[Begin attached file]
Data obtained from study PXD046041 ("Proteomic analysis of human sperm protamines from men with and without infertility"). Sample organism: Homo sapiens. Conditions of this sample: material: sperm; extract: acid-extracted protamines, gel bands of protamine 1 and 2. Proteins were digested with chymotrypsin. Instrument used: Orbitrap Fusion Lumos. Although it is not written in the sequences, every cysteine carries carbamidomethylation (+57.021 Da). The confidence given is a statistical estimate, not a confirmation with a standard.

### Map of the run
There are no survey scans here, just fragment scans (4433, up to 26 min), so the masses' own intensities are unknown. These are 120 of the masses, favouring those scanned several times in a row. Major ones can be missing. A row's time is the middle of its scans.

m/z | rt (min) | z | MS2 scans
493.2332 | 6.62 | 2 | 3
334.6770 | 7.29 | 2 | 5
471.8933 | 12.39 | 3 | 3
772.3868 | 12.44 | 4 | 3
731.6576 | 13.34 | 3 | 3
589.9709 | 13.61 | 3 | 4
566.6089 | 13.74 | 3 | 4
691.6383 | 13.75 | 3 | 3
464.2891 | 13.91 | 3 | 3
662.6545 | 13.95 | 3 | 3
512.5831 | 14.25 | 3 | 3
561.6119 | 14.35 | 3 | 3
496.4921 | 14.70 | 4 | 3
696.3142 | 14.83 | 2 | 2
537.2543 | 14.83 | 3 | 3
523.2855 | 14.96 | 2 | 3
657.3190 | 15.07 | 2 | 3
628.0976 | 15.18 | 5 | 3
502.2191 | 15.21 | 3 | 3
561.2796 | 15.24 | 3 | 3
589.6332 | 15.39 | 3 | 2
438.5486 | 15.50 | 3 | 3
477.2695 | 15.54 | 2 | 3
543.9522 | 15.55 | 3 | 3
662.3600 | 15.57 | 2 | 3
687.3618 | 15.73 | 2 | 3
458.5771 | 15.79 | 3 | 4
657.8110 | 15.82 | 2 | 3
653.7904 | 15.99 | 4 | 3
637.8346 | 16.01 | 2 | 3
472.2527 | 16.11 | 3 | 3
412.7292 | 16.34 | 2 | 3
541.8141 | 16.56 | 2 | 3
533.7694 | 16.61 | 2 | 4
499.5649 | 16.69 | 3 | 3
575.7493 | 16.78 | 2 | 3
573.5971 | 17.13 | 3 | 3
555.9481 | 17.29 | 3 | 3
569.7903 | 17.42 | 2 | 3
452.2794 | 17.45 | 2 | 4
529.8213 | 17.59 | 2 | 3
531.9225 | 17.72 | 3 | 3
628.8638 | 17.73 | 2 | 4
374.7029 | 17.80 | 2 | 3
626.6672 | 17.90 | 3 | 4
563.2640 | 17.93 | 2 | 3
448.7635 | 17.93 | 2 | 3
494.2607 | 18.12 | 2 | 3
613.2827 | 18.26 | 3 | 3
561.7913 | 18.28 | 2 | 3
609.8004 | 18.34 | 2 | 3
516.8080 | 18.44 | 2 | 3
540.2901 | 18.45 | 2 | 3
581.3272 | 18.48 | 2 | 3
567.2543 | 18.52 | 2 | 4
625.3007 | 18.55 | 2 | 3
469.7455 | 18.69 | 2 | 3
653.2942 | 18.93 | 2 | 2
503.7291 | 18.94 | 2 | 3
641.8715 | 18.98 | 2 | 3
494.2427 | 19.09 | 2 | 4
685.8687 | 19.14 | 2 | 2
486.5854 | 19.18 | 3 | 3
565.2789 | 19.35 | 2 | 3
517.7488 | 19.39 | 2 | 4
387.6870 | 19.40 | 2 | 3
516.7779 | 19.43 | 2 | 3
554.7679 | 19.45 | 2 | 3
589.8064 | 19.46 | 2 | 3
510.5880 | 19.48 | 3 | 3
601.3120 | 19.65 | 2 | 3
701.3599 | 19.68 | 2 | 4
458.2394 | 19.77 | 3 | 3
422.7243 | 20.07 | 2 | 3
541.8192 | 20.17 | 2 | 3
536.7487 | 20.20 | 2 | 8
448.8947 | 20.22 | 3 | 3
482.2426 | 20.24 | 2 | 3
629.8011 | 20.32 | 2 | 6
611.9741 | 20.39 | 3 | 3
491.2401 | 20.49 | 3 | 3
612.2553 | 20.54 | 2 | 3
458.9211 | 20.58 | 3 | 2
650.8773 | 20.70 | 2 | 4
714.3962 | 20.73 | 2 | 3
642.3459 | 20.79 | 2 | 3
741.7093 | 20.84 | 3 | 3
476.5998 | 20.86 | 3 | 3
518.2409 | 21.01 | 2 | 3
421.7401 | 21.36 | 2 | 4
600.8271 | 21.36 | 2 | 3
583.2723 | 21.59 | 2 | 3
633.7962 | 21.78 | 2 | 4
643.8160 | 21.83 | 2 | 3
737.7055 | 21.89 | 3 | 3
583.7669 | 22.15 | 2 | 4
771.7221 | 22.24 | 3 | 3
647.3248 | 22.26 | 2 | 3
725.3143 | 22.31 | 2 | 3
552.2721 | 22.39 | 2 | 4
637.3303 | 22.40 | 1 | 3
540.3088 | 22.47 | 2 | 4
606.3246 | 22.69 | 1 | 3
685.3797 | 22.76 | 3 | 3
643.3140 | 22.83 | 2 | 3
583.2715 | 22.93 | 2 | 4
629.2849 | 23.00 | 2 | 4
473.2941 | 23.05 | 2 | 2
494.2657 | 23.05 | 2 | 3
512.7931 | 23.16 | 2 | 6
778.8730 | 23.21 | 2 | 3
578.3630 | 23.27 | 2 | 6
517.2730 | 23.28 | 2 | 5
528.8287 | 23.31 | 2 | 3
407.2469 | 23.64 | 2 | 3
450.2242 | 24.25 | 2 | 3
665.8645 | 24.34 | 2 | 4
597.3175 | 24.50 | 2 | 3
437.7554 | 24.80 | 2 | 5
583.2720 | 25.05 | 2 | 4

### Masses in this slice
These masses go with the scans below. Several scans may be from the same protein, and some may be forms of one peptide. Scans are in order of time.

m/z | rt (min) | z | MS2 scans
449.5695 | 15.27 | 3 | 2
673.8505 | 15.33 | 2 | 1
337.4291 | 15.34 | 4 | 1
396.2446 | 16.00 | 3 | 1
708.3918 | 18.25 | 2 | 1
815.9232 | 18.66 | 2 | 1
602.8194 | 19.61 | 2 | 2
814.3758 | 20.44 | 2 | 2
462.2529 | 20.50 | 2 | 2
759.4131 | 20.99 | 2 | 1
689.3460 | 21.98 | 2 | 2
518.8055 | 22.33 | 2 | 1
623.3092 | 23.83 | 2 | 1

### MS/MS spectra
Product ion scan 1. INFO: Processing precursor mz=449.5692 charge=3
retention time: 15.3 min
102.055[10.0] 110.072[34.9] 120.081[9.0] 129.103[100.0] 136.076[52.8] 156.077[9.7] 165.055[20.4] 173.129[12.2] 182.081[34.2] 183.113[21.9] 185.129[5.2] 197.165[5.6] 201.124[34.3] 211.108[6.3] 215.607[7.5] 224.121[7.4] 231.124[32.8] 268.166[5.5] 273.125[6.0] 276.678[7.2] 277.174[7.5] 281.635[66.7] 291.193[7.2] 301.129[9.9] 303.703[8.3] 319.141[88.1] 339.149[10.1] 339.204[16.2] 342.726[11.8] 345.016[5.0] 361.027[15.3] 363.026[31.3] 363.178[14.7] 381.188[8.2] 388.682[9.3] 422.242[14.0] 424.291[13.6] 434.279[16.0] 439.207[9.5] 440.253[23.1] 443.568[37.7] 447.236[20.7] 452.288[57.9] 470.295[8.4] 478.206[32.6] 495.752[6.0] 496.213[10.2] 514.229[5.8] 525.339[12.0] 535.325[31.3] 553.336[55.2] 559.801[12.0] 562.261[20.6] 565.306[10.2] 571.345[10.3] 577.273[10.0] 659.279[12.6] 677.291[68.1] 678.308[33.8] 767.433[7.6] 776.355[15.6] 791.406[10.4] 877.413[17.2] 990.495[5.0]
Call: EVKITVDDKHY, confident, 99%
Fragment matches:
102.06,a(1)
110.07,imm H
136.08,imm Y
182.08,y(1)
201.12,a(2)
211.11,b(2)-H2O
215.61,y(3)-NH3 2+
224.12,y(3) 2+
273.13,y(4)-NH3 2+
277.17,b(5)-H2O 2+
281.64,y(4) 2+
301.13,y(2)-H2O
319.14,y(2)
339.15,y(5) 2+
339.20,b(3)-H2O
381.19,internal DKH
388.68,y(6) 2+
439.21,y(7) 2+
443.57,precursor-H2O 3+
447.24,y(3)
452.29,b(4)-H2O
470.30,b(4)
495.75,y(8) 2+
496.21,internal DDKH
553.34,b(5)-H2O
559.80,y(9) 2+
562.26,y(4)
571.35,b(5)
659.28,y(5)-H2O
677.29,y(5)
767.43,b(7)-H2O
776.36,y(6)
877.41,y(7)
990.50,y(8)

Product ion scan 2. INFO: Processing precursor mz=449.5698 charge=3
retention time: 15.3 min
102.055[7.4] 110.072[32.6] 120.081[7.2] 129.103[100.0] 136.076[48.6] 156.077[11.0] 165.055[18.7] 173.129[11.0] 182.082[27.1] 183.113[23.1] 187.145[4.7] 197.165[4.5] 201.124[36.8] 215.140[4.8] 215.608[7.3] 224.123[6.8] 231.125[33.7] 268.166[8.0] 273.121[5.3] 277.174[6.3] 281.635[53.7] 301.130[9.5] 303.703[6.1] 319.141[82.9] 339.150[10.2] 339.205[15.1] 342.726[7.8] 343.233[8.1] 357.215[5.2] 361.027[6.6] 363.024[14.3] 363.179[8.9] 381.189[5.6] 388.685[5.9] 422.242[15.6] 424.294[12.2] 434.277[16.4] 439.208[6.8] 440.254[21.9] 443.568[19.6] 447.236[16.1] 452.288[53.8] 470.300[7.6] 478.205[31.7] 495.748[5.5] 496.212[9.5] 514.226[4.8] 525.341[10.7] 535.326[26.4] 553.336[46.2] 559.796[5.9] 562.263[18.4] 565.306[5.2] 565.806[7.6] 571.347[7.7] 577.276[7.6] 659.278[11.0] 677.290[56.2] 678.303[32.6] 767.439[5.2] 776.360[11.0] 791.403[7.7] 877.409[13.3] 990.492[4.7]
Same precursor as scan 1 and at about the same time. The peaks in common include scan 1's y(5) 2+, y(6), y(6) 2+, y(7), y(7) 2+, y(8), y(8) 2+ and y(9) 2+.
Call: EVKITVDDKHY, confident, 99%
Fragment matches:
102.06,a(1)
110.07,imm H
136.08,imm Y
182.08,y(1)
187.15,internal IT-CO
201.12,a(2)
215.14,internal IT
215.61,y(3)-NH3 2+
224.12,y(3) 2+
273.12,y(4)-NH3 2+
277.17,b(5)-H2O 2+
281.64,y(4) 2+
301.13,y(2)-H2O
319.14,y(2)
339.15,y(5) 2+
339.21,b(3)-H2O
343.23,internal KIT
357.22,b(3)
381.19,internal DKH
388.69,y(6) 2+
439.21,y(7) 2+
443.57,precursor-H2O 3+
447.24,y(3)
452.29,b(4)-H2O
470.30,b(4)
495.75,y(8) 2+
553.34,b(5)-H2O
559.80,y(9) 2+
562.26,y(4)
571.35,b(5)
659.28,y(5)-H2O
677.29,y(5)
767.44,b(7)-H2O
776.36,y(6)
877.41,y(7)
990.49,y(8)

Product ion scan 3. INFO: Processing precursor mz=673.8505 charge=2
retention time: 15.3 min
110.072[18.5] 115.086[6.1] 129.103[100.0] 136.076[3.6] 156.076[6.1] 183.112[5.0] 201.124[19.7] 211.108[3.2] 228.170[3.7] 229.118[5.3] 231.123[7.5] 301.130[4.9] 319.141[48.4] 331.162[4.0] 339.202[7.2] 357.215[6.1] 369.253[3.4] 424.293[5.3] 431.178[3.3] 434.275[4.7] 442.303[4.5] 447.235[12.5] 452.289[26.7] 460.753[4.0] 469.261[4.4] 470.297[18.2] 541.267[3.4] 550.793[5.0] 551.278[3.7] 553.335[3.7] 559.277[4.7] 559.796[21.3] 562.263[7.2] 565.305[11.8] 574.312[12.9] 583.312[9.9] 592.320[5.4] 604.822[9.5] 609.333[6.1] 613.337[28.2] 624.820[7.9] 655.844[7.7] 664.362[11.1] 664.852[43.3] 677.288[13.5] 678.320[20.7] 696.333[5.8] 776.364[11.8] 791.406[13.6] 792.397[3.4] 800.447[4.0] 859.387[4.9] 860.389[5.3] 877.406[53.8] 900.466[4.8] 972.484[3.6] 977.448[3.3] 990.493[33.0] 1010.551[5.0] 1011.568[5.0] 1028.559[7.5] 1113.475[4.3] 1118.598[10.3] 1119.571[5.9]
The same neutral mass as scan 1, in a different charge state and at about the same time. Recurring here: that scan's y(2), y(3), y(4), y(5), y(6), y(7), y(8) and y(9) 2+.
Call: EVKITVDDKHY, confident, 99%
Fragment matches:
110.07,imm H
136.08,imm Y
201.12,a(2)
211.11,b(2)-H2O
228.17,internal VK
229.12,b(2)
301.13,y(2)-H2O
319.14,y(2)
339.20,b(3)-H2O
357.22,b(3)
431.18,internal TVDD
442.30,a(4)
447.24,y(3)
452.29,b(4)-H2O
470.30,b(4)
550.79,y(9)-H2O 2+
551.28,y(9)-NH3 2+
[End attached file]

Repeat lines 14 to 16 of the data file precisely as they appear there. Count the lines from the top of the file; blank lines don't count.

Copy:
662.6545 | 13.95 | 3 | 3
512.5831 | 14.25 | 3 | 3
561.6119 | 14.35 | 3 | 3